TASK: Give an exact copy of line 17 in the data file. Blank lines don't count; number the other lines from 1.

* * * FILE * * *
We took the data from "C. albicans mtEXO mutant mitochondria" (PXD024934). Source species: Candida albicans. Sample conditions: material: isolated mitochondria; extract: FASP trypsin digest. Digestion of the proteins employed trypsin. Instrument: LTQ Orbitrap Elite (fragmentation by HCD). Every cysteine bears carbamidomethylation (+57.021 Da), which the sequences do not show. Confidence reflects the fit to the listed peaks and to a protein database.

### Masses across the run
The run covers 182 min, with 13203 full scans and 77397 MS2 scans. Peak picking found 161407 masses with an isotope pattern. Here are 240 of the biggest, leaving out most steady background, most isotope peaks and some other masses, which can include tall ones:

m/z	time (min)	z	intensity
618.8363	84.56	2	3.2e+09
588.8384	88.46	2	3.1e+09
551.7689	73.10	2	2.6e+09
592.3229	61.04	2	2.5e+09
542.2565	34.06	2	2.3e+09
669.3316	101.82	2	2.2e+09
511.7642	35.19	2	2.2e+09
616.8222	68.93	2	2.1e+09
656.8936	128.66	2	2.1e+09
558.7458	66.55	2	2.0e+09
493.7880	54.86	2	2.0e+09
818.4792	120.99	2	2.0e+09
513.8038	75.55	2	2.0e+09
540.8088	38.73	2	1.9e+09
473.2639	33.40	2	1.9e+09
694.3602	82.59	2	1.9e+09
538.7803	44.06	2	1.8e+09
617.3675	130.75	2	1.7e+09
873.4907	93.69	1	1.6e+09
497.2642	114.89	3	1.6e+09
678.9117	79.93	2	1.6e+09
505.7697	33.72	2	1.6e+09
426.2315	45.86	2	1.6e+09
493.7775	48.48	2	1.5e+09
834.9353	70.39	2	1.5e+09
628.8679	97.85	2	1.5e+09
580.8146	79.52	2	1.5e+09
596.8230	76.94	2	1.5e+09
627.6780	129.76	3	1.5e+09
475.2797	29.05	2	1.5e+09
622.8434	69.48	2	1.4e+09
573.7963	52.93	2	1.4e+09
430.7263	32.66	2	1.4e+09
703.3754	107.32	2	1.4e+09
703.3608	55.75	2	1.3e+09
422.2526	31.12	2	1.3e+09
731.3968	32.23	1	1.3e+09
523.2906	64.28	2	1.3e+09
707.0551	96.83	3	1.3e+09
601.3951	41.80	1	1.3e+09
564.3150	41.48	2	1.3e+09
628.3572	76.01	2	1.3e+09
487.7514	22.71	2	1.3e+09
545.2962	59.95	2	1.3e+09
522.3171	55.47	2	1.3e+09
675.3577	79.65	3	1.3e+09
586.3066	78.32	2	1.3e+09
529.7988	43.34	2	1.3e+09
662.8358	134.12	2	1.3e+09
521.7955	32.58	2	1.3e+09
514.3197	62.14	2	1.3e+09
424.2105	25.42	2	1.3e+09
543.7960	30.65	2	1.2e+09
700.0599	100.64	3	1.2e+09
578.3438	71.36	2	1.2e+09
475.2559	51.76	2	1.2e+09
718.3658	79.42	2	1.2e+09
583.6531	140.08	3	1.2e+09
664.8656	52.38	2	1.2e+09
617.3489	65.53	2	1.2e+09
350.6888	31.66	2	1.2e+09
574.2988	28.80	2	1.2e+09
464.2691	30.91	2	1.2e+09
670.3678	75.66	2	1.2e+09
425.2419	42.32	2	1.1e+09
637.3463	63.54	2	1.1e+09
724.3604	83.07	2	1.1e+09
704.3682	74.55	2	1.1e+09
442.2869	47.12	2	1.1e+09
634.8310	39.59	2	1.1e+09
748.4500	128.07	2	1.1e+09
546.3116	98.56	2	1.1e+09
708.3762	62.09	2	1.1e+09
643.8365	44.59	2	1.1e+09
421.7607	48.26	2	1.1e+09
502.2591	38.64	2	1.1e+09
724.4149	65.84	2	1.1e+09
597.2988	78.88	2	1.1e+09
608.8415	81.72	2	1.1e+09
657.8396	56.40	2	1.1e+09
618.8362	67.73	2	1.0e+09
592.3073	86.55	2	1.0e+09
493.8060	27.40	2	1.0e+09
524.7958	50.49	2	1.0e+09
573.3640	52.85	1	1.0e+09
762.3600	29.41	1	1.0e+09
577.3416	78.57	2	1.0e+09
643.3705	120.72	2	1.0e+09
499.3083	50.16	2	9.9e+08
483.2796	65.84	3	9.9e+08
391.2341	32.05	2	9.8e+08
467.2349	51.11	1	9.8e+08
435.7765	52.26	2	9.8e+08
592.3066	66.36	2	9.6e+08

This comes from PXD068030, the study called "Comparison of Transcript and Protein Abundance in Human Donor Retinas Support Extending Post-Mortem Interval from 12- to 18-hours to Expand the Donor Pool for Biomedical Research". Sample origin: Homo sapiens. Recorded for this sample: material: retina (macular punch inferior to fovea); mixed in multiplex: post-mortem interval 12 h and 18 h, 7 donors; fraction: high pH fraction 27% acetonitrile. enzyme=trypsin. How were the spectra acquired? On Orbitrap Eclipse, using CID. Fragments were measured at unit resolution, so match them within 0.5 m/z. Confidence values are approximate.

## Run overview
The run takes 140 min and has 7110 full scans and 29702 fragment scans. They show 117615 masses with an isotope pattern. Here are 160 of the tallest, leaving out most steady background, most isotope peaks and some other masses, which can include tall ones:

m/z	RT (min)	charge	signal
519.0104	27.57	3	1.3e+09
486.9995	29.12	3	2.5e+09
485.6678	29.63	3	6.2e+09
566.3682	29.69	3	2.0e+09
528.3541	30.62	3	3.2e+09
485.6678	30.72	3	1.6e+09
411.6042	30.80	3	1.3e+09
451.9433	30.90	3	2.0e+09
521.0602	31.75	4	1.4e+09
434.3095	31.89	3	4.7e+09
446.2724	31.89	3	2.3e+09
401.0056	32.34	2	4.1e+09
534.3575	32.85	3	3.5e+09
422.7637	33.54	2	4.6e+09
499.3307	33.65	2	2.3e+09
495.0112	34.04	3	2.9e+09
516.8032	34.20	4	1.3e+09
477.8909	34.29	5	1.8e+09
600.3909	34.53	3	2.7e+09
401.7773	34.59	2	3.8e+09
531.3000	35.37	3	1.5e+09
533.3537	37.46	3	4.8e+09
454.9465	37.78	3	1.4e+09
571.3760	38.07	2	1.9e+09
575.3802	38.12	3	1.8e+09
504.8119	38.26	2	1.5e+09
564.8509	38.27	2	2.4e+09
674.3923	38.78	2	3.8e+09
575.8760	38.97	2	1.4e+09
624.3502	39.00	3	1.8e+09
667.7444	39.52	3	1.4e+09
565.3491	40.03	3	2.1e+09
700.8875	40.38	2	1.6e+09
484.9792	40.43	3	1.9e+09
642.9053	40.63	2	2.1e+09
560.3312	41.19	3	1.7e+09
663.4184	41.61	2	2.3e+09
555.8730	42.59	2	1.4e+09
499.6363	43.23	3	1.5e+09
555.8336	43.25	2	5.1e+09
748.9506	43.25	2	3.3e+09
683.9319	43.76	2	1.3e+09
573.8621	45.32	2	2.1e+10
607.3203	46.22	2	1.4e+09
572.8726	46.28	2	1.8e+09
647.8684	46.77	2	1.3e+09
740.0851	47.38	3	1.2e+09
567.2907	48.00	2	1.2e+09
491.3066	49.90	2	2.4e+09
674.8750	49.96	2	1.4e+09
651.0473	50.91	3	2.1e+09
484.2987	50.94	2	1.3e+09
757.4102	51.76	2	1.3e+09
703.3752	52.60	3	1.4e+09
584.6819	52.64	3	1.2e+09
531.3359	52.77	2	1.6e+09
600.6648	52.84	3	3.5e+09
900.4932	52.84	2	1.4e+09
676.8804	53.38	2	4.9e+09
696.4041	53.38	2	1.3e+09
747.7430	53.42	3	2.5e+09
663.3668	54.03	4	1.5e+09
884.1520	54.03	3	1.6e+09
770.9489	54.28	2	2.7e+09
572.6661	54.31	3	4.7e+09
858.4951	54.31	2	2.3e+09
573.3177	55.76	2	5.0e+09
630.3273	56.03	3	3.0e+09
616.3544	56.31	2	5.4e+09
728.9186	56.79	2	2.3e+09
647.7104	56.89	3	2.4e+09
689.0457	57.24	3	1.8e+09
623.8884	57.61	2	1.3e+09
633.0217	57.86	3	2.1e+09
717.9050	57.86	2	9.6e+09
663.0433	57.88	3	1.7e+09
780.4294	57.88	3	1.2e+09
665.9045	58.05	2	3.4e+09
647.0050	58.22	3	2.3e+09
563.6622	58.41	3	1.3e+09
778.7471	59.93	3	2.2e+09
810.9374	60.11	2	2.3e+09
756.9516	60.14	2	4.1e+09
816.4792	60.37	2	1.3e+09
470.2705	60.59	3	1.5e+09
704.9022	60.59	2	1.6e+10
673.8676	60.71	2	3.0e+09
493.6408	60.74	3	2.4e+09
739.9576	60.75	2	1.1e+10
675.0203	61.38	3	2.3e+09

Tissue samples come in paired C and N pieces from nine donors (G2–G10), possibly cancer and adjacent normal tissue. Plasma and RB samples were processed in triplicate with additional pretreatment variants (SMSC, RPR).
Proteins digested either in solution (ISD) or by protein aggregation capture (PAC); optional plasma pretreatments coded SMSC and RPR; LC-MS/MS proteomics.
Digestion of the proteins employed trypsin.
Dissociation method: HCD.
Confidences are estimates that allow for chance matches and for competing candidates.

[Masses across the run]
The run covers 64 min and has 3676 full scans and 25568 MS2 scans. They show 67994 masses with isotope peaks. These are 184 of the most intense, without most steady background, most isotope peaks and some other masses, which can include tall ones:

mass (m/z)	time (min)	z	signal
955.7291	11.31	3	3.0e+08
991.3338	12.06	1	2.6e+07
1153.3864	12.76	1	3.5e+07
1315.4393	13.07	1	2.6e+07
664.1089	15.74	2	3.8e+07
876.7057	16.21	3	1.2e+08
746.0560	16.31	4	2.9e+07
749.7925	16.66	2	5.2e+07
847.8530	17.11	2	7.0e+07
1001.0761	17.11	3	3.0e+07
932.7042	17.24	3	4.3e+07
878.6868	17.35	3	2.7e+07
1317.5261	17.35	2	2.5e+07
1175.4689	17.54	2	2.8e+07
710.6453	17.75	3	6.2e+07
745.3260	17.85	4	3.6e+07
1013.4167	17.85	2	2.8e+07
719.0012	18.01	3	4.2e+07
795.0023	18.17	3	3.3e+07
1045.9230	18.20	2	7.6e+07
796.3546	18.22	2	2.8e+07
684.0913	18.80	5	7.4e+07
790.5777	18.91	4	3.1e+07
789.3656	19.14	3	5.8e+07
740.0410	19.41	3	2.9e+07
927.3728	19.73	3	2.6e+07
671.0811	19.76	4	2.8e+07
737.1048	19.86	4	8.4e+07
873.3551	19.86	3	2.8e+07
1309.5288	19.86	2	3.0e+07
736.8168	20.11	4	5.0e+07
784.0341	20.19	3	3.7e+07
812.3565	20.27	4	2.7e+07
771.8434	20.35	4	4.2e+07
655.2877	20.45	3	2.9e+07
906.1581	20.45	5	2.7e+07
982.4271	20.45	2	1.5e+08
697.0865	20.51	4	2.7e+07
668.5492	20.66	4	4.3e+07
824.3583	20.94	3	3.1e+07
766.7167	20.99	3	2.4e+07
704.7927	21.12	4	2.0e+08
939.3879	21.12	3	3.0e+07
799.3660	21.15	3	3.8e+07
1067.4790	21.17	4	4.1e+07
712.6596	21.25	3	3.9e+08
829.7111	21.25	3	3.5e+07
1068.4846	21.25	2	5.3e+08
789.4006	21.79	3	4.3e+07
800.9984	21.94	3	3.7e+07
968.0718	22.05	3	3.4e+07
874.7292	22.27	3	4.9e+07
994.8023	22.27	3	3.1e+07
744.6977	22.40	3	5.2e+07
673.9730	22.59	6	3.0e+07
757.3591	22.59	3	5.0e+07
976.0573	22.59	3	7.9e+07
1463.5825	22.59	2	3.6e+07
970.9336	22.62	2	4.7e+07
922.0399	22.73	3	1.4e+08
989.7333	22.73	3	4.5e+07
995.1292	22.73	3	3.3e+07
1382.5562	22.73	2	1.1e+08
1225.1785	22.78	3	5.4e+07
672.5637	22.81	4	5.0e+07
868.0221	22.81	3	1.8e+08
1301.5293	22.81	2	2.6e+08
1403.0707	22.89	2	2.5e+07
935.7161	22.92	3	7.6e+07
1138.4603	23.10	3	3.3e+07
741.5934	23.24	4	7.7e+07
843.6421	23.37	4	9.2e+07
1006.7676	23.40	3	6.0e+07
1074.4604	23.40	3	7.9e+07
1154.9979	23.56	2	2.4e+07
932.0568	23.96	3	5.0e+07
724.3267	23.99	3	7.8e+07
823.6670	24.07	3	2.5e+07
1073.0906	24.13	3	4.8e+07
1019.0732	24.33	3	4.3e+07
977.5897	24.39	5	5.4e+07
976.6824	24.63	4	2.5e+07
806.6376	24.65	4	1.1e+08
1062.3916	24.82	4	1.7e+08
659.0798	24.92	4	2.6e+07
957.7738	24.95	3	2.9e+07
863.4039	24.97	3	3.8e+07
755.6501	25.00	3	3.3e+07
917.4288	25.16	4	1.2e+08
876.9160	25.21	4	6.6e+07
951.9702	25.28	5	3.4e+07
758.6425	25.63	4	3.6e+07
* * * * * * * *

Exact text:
513.8038	75.55	2	2.0e+09